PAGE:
We resent attempts to enlist our community in supporting the Israeli government. Since the early 2000s, the Israeli government has spent thousands of dollars targeting U.S. LGBTQ communities. Activists call this PR strategy “pinkwashing.” Through pride floats, film festivals, tours and advertising campaigns, the Israeli government has tried to persuade us that Israel is a gay- friendly country. But it’s obvious why the Israeli government wants to sell us its gay rights record. As Palestinian Queers for Boycott, Divestment and Sanctions (BDS) writes, “It’s not about gay rights … Pinkwashing aims to disparage Israel’s neighbors in order to justify the country’s existence as necessary by any means, relying on the image of a lone democracy barely surviving surrounded by violent, intolerant, women- hating and backward societies.”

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Sad, Sad, Sad: Transgender women reflect on a lifetime of change

I never lived in the Tenderloin of San Francisco although I spent some 18 months or so working as a cashier at a porno theater there and co-running the NTCU.

I lived in Berkeley in a hippie/radical commune when I came out and started hormones, lived in Berkeley until I was over and done with SRS, electrolysis, dental work etc.

Then I moved to Los Angeles to start over.  Most of my friends from the Stanford Program did something similar.

No one told us to do so.  Most of us didn’t much care for the Bay Area.  When I visited LA in 1973 I fell in love with the place.  When I was “California Dreamin'” as a kid I imagined warm and sunny not perpetually damp with icy wind.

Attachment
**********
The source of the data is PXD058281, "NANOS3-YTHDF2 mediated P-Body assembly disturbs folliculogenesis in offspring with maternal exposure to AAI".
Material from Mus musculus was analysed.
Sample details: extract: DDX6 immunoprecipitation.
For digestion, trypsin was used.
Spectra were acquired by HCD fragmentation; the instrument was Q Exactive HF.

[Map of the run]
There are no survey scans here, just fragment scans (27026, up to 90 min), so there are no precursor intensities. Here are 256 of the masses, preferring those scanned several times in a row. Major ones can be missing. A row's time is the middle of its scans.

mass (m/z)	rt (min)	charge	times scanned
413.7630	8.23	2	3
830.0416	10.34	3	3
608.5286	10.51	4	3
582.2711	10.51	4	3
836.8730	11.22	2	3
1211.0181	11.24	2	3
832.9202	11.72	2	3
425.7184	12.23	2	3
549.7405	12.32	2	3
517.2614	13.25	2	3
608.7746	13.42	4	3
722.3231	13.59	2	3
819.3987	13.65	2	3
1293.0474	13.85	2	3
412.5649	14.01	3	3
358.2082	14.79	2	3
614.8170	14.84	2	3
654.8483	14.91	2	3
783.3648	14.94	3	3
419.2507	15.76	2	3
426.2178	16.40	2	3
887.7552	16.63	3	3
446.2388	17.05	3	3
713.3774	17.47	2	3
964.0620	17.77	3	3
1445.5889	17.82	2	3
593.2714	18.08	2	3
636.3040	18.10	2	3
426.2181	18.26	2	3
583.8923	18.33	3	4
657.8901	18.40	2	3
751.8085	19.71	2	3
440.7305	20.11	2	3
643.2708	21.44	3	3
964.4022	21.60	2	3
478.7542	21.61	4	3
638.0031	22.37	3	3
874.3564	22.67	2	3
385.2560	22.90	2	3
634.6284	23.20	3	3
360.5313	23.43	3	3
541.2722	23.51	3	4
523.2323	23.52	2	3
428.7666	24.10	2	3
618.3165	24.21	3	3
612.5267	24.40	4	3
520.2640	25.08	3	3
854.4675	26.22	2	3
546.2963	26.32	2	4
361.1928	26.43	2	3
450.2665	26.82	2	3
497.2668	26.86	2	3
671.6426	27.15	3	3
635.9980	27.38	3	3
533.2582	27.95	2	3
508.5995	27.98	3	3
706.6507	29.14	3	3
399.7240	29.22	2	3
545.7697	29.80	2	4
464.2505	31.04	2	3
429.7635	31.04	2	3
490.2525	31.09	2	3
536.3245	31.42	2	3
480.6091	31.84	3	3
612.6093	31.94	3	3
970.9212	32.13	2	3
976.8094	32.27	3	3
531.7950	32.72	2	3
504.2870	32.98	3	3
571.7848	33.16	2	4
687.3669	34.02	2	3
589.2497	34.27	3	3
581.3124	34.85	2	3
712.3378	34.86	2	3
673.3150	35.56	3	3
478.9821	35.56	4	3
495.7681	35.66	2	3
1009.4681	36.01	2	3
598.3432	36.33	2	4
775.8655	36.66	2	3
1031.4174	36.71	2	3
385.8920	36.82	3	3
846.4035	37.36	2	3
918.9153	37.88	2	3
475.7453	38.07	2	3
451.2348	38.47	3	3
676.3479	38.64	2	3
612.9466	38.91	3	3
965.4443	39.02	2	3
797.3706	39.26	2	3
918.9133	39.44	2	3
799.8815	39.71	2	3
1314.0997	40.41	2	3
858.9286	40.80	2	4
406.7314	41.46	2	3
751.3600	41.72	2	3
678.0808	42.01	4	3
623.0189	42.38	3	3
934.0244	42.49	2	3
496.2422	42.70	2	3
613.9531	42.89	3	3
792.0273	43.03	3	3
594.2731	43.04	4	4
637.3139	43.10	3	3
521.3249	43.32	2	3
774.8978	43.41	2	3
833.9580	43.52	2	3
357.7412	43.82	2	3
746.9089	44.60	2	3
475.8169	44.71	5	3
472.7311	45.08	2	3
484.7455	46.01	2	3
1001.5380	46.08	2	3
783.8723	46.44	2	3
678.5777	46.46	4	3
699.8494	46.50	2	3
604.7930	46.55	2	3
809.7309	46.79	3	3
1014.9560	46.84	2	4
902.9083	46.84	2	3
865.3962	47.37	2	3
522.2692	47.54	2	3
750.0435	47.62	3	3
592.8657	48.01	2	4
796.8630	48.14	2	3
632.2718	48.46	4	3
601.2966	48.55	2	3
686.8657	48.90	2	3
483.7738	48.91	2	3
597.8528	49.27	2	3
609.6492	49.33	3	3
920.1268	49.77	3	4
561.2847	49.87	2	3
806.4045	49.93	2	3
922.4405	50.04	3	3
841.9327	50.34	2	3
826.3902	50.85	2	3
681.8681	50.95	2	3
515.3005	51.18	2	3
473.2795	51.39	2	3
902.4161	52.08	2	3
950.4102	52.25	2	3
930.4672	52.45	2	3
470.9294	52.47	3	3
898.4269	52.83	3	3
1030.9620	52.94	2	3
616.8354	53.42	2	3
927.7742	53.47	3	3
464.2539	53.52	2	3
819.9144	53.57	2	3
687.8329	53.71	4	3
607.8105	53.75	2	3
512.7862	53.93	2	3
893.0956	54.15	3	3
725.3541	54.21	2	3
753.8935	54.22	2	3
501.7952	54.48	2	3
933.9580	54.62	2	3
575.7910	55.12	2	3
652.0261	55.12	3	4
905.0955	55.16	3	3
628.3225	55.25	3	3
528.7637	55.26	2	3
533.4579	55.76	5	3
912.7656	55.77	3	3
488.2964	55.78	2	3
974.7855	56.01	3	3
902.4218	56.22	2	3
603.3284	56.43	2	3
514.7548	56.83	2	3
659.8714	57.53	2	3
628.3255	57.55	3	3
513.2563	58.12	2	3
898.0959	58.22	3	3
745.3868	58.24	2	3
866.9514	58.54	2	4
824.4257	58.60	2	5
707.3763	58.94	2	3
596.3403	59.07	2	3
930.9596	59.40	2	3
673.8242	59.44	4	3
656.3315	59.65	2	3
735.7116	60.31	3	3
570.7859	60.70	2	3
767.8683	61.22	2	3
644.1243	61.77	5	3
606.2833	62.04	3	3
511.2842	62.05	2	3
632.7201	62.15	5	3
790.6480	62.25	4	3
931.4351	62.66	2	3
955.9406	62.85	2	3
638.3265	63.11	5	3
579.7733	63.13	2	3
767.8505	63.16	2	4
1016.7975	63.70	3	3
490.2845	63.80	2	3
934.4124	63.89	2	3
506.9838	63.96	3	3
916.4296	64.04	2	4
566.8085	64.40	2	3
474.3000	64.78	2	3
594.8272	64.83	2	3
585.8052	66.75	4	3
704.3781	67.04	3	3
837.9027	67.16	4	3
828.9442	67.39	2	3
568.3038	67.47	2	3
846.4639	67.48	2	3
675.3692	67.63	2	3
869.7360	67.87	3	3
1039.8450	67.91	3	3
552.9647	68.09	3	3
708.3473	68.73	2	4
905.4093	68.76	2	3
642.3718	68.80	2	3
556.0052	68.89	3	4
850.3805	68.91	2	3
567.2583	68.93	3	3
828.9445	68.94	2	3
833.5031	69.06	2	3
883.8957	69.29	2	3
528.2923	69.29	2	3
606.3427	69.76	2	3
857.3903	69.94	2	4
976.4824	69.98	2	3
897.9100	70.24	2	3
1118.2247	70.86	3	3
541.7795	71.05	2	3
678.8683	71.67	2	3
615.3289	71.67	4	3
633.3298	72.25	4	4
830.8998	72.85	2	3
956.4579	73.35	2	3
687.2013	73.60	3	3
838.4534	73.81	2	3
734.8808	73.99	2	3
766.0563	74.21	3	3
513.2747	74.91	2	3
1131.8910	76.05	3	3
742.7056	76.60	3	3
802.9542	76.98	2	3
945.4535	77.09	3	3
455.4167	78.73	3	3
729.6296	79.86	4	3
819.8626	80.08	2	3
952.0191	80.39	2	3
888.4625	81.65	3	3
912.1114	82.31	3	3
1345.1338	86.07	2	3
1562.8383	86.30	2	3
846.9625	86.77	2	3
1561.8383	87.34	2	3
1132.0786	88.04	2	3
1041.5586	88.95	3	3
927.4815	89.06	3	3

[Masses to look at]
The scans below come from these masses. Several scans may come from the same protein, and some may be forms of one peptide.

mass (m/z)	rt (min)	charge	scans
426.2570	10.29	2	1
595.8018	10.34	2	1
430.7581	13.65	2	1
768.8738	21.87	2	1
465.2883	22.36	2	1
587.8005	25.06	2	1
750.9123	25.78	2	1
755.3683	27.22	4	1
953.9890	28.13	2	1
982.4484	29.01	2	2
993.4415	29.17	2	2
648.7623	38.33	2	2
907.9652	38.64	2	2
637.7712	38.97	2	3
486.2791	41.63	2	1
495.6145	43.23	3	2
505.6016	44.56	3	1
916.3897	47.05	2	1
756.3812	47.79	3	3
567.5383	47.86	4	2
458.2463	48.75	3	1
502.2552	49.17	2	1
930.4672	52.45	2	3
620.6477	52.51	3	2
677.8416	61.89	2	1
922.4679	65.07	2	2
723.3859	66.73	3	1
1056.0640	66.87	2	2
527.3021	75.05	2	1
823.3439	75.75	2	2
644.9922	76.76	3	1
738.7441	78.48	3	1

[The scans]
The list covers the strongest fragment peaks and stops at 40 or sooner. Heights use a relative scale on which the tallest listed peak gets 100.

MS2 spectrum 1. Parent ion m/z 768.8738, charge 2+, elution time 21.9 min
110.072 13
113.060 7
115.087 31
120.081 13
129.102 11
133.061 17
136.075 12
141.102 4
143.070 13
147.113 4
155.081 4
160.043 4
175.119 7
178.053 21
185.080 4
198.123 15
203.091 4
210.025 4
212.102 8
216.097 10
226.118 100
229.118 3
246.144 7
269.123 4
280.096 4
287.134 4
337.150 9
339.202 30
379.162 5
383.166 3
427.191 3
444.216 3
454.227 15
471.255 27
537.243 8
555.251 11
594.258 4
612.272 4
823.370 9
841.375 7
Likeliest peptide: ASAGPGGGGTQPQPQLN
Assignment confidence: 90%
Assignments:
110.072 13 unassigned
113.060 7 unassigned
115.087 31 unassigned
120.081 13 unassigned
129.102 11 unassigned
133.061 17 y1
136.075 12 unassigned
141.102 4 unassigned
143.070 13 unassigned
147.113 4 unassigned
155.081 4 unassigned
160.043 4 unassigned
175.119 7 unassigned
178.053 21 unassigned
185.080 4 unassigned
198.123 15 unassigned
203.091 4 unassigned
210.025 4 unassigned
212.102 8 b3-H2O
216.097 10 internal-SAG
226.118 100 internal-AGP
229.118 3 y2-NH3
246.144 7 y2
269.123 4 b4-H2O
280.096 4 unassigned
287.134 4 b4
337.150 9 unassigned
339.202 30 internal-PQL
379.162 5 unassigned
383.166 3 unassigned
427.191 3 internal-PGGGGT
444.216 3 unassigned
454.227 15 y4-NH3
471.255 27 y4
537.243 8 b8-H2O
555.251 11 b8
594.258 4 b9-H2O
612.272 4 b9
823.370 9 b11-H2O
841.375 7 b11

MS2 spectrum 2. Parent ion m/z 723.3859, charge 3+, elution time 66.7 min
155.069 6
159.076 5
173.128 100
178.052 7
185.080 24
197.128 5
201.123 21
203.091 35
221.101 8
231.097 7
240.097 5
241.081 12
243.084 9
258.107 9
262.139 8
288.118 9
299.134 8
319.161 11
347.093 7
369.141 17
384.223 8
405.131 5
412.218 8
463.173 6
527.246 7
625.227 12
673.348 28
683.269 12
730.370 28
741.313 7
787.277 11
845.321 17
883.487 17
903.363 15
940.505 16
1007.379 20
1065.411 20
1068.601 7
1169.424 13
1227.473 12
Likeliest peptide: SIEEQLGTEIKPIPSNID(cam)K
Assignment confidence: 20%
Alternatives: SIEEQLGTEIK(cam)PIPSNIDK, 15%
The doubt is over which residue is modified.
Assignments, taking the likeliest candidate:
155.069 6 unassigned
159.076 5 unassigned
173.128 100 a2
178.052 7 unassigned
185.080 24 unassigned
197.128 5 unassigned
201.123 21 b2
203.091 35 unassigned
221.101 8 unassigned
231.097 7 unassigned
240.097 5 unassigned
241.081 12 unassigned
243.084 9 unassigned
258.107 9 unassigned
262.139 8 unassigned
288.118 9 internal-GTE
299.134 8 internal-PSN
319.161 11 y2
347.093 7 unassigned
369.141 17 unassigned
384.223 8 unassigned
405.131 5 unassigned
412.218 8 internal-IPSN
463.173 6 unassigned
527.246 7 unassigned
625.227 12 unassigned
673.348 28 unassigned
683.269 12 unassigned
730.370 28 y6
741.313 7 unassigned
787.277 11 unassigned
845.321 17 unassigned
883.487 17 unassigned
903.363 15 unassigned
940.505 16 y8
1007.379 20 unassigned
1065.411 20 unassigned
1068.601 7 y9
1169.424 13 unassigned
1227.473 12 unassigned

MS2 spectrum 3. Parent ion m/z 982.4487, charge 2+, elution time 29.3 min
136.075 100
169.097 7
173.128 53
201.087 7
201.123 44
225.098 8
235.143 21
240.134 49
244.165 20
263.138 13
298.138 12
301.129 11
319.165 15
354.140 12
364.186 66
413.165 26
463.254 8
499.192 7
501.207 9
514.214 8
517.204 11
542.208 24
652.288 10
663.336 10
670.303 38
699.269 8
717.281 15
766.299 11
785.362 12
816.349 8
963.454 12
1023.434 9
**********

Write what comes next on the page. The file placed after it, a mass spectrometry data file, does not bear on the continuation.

Further I didn’t get SRS to spend my life in the trans-ghetto.

Hippie/leftie had more impact on making me who I was than being transsexual.

My circle of friends always included non-trans-folk as well as trans-folk.  My fondness for suburbia is a product of my old age, however I never much cared for living in the same apartment building as a bunch of other trans-folks.

Too much drama, too much spiteful bullshit.  Better to have friends scattered around the city.

This is why I think it is sad when trans-folks who were my contemoraries are still stuck in San Francisco, never mind the Tenderloin, that fast disappearing collection of near tenement apartments and scary sleazy bars, and whore strolls.

Even before I came out sisters looked at getting out of the ghetto as a major step in getting their lives together.

From The Bay Area Reporter:

by Matthew S. Bajko
April 24, 2014

In June longtime transgender activist Felicia Elizondo will celebrate turning 68. Yet she still finds it hard to believe she has reached her senior years.